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On the Development and Demise of the Fall 2019 Southeast U.S. Flash Drought: Links to an Extreme Positive IOD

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  • 1 Global Modeling and Assimilation Office, NASA GSFC, Greenbelt, Maryland
  • | 2 Science Systems and Applications, Inc., Lanham, Maryland
  • | 3 Morgan State University, Baltimore, Maryland
  • | 4 Climate Prediction Center, NCEP/NWS/NOAA, College Park, Maryland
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Abstract

Much of the southeast United States experienced record dry conditions during September of 2019, with the area in abnormally dry to exceptional drought conditions growing from 25% at the beginning of the month to 80% by the end of the month. The drought ended just as abruptly due to above-normal rain that fell during the second half of October. In this study we employed MERRA-2 and the GEOS-5 AGCM to diagnose the underlying causes of the drought’s onset, maintenance, and demise. The basic approach involves performing a series of AGCM simulations in which the model is constrained to remain close to MERRA-2 over prespecified areas that are external to the drought region. The start of the drought appears to have been forced by anomalous heating in the central/western tropical Pacific that resulted in low-level anticyclonic flow and a tendency for descending motion over much of the Southeast. An anomalous ridge associated with a Rossby wave train (emanating from the Indian Ocean region) is found to be the main source of the most intense temperature and precipitation anomalies that develop over the Southeast during the last week of September. A second Rossby wave train (emanating from the same region) is responsible for the substantial rain that fell during the second half of October to end the drought. The links to the Indian Ocean dipole (with record positive values) as well as a waning El Niño allow some speculation as to the likelihood of similar events occurring in the future.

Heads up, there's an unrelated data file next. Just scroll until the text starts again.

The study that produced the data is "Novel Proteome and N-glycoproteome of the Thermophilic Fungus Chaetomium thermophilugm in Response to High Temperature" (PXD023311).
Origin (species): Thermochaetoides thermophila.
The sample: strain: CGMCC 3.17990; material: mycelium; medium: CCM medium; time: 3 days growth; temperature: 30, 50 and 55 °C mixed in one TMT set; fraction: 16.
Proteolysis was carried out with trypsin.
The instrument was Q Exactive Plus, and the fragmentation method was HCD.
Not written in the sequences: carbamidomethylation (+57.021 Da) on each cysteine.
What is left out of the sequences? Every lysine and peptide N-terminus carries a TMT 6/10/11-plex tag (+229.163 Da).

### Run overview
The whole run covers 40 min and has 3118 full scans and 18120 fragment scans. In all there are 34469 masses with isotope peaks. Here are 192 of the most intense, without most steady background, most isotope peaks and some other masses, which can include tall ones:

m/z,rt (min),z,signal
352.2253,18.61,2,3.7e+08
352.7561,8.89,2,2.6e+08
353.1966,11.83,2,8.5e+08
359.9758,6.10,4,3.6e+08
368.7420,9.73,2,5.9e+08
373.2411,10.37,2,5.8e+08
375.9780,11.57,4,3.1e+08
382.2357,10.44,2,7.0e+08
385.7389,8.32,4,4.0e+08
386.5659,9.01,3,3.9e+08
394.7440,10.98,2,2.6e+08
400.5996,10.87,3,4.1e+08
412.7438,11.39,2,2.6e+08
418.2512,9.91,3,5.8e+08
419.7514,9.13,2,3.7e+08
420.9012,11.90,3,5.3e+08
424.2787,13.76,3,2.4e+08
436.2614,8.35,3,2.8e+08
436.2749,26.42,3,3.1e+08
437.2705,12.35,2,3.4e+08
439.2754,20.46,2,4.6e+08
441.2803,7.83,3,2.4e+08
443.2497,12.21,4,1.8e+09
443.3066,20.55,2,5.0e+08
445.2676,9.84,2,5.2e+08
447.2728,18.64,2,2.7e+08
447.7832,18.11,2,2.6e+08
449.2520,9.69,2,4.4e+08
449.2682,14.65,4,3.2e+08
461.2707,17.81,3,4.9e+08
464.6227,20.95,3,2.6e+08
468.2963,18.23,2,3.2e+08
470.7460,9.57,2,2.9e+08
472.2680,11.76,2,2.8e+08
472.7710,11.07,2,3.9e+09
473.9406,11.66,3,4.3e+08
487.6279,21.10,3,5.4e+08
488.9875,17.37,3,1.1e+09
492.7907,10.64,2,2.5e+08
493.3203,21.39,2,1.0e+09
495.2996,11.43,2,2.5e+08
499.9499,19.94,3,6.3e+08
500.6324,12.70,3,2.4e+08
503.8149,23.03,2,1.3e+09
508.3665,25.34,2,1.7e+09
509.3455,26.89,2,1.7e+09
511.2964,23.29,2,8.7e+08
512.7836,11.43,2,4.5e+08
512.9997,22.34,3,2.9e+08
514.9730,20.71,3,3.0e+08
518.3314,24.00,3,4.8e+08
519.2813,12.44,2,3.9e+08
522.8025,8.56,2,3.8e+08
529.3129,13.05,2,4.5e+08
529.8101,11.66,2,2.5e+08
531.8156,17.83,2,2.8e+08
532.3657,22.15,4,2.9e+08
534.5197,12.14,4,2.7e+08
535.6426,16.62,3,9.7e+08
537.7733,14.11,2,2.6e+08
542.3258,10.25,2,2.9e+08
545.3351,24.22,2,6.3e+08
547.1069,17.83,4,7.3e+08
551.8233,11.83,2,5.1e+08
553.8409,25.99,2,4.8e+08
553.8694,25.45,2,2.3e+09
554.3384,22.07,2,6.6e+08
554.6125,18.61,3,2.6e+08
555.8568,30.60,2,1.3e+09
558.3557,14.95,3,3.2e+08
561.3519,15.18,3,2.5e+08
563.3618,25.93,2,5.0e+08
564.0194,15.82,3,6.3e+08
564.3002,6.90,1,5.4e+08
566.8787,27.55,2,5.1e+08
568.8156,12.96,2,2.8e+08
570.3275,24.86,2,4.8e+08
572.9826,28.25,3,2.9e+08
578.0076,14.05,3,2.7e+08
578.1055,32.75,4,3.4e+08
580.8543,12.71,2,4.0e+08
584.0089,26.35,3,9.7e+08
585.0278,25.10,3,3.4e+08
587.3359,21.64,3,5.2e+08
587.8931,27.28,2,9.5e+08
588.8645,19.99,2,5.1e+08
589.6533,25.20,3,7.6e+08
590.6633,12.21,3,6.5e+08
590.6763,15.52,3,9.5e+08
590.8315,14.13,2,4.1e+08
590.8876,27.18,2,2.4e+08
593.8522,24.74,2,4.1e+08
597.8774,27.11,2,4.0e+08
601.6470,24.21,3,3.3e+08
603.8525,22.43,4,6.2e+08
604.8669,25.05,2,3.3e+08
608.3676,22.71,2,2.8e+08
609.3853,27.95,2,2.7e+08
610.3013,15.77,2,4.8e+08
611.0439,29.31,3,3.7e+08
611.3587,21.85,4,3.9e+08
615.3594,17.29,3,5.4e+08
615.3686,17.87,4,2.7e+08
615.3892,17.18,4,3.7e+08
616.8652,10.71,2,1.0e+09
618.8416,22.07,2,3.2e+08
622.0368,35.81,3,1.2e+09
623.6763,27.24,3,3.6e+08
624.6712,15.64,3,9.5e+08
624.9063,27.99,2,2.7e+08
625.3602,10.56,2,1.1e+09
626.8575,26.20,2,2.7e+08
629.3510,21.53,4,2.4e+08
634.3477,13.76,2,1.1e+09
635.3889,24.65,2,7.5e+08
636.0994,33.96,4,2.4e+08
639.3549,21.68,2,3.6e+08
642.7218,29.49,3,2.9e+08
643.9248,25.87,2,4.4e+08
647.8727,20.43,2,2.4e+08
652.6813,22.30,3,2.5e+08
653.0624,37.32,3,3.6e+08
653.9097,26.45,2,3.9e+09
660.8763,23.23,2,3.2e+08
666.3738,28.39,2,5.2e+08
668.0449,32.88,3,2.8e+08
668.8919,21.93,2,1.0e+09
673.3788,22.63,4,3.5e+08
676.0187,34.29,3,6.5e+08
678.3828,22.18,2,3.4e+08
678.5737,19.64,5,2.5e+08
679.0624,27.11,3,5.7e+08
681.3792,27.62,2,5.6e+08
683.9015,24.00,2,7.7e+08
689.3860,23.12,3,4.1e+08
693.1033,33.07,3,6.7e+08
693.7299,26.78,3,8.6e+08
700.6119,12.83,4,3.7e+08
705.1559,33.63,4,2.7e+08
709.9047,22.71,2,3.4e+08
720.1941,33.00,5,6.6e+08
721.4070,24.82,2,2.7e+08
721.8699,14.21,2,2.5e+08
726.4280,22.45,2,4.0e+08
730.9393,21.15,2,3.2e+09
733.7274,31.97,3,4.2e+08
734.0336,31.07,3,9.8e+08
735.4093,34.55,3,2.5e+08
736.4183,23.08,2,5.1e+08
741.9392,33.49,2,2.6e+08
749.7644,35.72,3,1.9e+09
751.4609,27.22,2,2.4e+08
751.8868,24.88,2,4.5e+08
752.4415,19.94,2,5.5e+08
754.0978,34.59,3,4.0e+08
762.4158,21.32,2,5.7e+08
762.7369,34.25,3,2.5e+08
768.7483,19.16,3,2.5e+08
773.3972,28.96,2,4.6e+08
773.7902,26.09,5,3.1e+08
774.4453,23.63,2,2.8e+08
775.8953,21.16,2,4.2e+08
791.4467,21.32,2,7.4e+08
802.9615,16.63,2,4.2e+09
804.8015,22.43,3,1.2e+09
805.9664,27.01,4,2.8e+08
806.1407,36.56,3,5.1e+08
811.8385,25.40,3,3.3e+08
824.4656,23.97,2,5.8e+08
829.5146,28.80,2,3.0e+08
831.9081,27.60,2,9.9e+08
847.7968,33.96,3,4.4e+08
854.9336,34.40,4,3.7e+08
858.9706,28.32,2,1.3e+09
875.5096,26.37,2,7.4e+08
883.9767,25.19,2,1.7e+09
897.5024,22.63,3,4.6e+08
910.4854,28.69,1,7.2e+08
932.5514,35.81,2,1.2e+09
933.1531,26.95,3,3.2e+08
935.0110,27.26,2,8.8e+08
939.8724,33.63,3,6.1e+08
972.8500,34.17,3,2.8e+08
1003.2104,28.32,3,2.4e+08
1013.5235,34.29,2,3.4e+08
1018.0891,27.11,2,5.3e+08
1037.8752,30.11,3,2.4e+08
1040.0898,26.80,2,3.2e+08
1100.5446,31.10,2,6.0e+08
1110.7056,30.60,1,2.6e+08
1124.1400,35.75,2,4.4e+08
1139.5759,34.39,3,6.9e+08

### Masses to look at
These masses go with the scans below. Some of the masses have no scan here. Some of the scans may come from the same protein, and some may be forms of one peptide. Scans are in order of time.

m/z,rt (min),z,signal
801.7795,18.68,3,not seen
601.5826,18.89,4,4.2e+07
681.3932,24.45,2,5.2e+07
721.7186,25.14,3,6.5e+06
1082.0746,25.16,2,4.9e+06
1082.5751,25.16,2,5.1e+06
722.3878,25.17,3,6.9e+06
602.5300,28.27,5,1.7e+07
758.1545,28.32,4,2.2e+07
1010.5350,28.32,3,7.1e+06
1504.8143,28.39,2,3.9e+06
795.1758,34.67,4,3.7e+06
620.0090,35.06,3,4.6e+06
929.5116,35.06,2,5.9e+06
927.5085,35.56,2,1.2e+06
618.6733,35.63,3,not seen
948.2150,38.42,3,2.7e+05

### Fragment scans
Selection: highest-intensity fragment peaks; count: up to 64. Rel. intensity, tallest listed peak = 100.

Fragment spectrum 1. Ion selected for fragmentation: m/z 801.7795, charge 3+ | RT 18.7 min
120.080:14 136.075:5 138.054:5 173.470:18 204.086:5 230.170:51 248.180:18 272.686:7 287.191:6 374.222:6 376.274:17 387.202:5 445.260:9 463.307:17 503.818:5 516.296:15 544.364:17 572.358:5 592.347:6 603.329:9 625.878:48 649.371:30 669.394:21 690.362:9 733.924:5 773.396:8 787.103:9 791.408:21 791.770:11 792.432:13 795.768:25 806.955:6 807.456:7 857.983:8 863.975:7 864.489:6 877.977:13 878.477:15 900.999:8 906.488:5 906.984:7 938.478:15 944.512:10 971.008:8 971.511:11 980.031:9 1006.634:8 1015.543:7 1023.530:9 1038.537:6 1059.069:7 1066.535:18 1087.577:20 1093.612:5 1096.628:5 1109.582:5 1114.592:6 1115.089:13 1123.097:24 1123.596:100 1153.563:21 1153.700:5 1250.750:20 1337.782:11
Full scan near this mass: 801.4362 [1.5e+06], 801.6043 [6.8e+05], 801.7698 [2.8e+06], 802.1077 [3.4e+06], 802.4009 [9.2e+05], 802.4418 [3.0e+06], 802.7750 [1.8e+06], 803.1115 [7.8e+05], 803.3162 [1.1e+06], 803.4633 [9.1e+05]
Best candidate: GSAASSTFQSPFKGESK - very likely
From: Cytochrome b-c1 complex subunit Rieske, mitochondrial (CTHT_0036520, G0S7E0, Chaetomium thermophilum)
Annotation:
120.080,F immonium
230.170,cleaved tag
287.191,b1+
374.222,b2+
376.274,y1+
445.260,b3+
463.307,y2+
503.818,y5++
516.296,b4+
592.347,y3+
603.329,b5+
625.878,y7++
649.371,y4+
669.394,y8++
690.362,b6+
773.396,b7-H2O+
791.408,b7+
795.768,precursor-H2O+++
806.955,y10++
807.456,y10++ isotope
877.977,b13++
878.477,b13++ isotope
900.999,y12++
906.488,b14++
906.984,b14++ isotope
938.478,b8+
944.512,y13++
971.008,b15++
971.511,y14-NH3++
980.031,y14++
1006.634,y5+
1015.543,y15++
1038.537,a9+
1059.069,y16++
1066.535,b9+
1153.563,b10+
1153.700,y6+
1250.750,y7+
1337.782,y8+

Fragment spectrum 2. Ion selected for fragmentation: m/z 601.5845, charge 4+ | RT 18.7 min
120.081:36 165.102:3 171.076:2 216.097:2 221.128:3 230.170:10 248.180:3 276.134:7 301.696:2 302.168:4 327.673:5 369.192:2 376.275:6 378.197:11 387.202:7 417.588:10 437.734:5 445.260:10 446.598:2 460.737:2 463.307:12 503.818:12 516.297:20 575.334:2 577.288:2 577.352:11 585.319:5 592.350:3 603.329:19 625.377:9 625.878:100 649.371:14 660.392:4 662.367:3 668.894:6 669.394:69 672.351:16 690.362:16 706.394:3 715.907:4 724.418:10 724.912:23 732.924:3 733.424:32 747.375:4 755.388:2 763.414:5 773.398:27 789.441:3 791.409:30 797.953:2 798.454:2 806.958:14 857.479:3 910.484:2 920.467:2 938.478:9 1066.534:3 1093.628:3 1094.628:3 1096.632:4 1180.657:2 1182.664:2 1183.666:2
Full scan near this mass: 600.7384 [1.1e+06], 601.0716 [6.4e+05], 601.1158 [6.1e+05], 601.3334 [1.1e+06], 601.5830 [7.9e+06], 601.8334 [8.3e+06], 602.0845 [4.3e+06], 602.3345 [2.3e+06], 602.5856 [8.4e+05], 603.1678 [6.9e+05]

© 2021 American Meteorological Society. For information regarding reuse of this content and general copyright information, consult the AMS Copyright Policy (www.ametsoc.org/PUBSReuseLicenses).

Corresponding author: Siegfried Schubert, siegfried.d.schubert@nasa.gov

Abstract

Much of the southeast United States experienced record dry conditions during September of 2019, with the area in abnormally dry to exceptional drought conditions growing from 25% at the beginning of the month to 80% by the end of the month. The drought ended just as abruptly due to above-normal rain that fell during the second half of October. In this study we employed MERRA-2 and the GEOS-5 AGCM to diagnose the underlying causes of the drought’s onset, maintenance, and demise. The basic approach involves performing a series of AGCM simulations in which the model is constrained to remain close to MERRA-2 over prespecified areas that are external to the drought region. The start of the drought appears to have been forced by anomalous heating in the central/western tropical Pacific that resulted in low-level anticyclonic flow and a tendency for descending motion over much of the Southeast. An anomalous ridge associated with a Rossby wave train (emanating from the Indian Ocean region) is found to be the main source of the most intense temperature and precipitation anomalies that develop over the Southeast during the last week of September. A second Rossby wave train (emanating from the same region) is responsible for the substantial rain that fell during the second half of October to end the drought. The links to the Indian Ocean dipole (with record positive values) as well as a waning El Niño allow some speculation as to the likelihood of similar events occurring in the future.

© 2021 American Meteorological Society. For information regarding reuse of this content and general copyright information, consult the AMS Copyright Policy (www.ametsoc.org/PUBSReuseLicenses).

Corresponding author: Siegfried Schubert, siegfried.d.schubert@nasa.gov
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